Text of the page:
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Can anyone confirm if a Shimano 5800 crank would be compatible with the 5700 group set ?

What issues would I face in doing so, if any?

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    All 10 and 11 speed cranks whether 105, Ultegra or Dura-Ace together with their rings are exchangeable. An 11 speed crank works on a 10 speed system. The (big) rings are not interchangeable on the different levels of cranks, due to design, the small ones may be. – Carel Mar 22 at 18:39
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    You usually won’t have issues using a higher speed count crankset on an otherwise lower speed count drivetrain. For example, I am currently running 11 speed cranks with an 8 speed drivetrain, no problem. – MaplePanda Mar 23 at 6:22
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11-speed cranks on 10-speed bikes almost always work without issue. The reason is that the width jump in that generational change is the smallest because it's one of the speed plus-oneings that was done primarily by making the cassette longer rather than the spacing a bunch narrower. See chart from bikegremlin.com bikegremlin.com chain width chart

10 speed cranks in 9 speed bikes often make you need to drop in chainring shims to avoid the chain rubbing in certain gears. 11 to 10 rarely has that problem. It's still possible, and the reason is short chainstays where even the right crank would barely not rub. It's usually tri/TT where you see that most. So, it is possible you need to drop in one or two sets of 0.1mm microshims on each chainring bolt, which several companies make. You could do one set premptively because 0.1mm is basically half the width difference, and the shifting will only improve, but it's not usually necessary.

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  • Thanks for your answer Nathan. So using this combination, am I needing to have a 10 speed chain ? – Carl Cardon Mar 28 at 21:11
  • Yes, your chain width really should always match your front derailleur and cassette for things to perform as intended. Again because the difference is so small between 10 and 11, it would probably matter less than doing the same across other speed generations. To be honest thats something I don't really go and do to see just how much worse it is. It might be fine. But the only reason to do it would be to address rub, and the 0.1mm microshims are a better way of doing that. – Nathan Knutson Mar 28 at 23:38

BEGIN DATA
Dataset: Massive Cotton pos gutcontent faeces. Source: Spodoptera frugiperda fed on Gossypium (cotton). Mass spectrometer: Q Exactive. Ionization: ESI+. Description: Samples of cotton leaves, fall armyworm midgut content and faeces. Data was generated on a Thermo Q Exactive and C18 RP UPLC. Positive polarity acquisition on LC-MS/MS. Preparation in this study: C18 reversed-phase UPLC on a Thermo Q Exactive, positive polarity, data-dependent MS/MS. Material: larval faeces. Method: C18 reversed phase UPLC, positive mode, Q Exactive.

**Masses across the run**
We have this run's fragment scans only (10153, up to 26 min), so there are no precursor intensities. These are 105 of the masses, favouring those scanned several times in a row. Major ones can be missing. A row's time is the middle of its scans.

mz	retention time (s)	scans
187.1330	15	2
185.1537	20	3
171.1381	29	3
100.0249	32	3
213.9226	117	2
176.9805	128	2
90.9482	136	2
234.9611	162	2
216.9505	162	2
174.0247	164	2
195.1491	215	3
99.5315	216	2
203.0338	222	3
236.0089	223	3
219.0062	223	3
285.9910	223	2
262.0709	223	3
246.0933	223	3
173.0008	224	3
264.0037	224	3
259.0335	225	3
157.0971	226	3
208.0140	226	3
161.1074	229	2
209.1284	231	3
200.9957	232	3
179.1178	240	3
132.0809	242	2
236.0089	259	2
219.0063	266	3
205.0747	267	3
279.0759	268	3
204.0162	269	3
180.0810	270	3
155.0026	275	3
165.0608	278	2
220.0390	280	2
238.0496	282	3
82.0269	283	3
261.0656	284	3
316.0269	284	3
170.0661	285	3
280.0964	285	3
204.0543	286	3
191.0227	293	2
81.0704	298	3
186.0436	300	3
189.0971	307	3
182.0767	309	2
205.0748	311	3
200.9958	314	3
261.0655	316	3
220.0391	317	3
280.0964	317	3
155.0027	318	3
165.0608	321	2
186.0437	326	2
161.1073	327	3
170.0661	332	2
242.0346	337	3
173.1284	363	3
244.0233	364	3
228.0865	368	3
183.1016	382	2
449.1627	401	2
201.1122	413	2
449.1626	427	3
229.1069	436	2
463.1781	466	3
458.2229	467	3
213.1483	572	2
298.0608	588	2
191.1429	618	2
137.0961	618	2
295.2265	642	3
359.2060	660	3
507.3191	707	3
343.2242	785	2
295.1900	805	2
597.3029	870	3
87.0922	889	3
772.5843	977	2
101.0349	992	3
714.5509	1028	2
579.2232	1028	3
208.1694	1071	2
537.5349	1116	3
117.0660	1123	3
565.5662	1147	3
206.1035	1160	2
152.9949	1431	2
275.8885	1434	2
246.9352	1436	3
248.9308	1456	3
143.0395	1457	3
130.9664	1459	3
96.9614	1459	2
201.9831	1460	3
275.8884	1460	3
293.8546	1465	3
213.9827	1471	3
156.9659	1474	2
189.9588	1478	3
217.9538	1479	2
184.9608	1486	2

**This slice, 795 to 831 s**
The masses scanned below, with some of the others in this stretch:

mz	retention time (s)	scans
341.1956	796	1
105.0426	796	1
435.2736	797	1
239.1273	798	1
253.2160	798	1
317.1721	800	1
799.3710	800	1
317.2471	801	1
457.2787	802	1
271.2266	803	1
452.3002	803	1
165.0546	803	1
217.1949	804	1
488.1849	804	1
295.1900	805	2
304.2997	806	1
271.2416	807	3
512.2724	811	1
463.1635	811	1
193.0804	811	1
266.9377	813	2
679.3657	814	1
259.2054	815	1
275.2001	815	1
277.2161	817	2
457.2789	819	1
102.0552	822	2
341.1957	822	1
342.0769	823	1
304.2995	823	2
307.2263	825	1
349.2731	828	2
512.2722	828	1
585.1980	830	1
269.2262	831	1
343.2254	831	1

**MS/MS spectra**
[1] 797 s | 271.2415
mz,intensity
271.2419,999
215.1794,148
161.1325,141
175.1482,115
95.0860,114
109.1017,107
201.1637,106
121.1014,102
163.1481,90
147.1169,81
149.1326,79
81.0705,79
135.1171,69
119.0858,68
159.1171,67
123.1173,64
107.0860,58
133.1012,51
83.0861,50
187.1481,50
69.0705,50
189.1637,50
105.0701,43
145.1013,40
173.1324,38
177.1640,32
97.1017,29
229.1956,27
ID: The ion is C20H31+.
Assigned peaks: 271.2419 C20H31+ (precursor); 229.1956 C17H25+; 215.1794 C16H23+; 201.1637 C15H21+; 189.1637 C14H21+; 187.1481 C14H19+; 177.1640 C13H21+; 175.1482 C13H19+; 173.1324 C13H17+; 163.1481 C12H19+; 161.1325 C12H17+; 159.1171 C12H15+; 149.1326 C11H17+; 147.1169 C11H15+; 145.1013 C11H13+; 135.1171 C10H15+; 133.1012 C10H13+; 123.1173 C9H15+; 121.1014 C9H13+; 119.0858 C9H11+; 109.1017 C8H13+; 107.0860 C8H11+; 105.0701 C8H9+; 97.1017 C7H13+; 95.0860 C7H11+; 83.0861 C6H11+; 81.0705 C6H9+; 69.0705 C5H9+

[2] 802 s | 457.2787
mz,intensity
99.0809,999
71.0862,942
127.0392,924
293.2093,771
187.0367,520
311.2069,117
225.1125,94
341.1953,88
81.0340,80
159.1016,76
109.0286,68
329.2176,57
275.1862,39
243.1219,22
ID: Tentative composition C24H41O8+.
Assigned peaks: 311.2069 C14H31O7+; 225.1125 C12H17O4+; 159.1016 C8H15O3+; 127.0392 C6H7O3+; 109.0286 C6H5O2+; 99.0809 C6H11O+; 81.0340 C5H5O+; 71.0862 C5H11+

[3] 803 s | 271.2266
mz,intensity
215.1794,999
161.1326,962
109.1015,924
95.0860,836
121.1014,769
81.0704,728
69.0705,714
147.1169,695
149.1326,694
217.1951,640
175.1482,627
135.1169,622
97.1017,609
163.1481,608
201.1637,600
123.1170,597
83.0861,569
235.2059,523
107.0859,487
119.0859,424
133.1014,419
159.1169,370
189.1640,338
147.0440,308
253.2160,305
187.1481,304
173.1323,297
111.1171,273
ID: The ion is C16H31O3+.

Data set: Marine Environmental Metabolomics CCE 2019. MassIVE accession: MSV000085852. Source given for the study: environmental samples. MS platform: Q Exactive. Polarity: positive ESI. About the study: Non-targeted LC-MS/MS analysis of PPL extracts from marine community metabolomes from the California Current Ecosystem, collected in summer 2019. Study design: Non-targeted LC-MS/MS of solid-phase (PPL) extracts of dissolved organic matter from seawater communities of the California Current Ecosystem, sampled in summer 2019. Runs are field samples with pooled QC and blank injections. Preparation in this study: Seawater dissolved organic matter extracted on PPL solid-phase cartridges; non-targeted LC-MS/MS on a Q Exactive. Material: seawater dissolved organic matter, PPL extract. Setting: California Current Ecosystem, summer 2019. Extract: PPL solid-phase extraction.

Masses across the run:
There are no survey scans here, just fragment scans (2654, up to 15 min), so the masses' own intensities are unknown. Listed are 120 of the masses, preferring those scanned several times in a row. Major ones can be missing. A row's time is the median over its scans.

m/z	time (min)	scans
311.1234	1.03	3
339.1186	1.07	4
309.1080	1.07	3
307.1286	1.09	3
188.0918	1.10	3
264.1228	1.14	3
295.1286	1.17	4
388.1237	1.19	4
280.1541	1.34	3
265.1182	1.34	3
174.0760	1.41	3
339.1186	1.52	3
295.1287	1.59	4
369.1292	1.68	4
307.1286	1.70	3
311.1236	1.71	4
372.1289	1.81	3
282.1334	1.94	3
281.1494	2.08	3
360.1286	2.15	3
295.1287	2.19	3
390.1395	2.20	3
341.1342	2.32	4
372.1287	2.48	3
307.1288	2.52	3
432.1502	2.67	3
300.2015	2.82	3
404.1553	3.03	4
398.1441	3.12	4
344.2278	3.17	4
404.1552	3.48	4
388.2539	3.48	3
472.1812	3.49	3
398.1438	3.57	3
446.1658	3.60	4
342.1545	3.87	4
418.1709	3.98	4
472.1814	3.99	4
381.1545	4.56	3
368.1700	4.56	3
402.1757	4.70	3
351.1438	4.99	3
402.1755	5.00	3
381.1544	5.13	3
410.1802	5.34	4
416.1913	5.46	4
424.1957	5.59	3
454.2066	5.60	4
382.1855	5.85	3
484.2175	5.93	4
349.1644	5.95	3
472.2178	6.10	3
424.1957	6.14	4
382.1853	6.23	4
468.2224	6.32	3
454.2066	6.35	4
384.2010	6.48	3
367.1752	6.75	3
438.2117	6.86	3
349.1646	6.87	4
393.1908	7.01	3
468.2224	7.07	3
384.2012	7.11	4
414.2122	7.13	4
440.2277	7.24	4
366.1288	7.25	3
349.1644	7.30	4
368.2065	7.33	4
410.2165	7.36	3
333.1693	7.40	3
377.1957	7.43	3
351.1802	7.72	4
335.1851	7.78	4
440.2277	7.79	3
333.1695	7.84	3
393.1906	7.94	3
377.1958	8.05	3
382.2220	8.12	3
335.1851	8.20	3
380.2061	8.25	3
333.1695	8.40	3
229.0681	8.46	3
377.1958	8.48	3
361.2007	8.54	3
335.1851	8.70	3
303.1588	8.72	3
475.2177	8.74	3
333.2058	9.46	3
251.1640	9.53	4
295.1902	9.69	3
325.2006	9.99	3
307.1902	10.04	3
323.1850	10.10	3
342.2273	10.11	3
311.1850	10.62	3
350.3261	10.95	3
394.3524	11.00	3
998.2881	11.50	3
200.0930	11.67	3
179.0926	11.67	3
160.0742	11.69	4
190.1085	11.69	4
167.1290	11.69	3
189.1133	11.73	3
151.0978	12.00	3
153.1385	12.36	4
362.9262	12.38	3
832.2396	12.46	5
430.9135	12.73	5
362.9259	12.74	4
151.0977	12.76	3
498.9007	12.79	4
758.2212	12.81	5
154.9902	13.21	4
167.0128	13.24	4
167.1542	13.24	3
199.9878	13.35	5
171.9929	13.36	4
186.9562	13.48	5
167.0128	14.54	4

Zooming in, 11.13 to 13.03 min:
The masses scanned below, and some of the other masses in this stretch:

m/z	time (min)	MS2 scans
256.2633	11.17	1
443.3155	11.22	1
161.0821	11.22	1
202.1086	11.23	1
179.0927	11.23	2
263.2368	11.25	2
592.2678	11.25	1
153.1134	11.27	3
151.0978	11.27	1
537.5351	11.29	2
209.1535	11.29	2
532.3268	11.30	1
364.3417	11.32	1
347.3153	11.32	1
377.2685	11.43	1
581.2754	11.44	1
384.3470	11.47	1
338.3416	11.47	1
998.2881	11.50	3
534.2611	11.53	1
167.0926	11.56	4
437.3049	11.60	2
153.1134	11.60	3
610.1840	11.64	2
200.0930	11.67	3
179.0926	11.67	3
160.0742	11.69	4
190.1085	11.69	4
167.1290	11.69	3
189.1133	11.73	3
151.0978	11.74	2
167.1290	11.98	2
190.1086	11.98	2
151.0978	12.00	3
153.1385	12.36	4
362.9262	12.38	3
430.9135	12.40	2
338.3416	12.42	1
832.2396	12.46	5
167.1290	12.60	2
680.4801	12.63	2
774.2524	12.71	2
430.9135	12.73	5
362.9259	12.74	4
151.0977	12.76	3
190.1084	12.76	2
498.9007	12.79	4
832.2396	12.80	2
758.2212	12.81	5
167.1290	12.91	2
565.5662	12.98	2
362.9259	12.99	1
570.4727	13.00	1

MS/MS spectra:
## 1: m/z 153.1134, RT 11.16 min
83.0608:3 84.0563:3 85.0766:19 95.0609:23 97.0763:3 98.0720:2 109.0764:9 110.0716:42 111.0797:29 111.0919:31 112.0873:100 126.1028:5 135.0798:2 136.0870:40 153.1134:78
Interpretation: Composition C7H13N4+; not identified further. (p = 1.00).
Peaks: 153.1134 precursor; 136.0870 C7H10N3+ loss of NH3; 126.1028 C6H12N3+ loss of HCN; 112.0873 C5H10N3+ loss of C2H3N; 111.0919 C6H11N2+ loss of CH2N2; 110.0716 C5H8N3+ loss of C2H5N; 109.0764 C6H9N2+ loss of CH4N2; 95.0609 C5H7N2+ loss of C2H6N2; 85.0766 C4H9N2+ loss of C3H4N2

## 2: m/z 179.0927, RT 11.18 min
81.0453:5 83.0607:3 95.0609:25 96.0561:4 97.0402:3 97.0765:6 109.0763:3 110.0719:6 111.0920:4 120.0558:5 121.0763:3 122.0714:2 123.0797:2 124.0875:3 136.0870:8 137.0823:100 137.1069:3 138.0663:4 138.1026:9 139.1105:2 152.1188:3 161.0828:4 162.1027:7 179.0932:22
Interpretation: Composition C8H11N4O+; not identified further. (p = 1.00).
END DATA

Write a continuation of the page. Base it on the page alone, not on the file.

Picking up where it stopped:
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The compatibility of a crankset with the rest of the drivetrain is determined by the chain thickness for which the crankset is intended for. This can be adjusted by swapping the chainrings.

If you have a crank that's for 10-speed systems and you have a 10-speed chain, it works perfectly.

If you have a crank that's for 10-speed systems and you have an 11-speed chain, if you are on the big ring, and first upshift on the rear to the smallest sprocket, and only later shift on the front to the little ring, it may be possible the chain "skates" for some time over the small ring teeth. It isn't reasonable to shift that way, so with reasonable shifting the "problem" never materializes.

If you have a crank that's for 11-speed systems and you have a 10-speed chain, if you are in the extreme criss-cross gear (little ring front, small sprocket rear), the chain may rub on the big ring. It isn't reasonable to use that gear combination.

So, the result? It generally doesn't matter if your crankset is compatible with the chain. The problems a mismatch can cause are very limited. Of course you may try this to the extreme (8-speed crankset, 11-speed chain) and then the problems could be so large that you start to notice them.

In any case, you can always swap the chainrings if you want perfect compatibility. For example for 11-speed chain you would choose 11-speed chainrings. Swapping the chainrings may be advisable anyway as I don't think the Shimano 105 chainrings are made of 7075T6 (or 7075T651) aluminum. You can find plenty of third-party manufacturers selling machined 7075T6 (or 7075T651) aluminum chainrings. Those will be far more durable than the Shimano 105 chainrings.

You may also want to ensure compatibility with the front derailleur, but that's rarely a problem if switching from road bike component to another road bike component. Then the style of the crankset (double vs triple) and the chainline should match, and the big ring size is very similar.

Also you need compatibility with the bottom bracket. That's a cheap part to change if incompatible. Both the 5700 and 5800 cranksets use Hollowtech II bottom bracket, the best bottom bracket technology available today. So BB compatibility will not be an issue.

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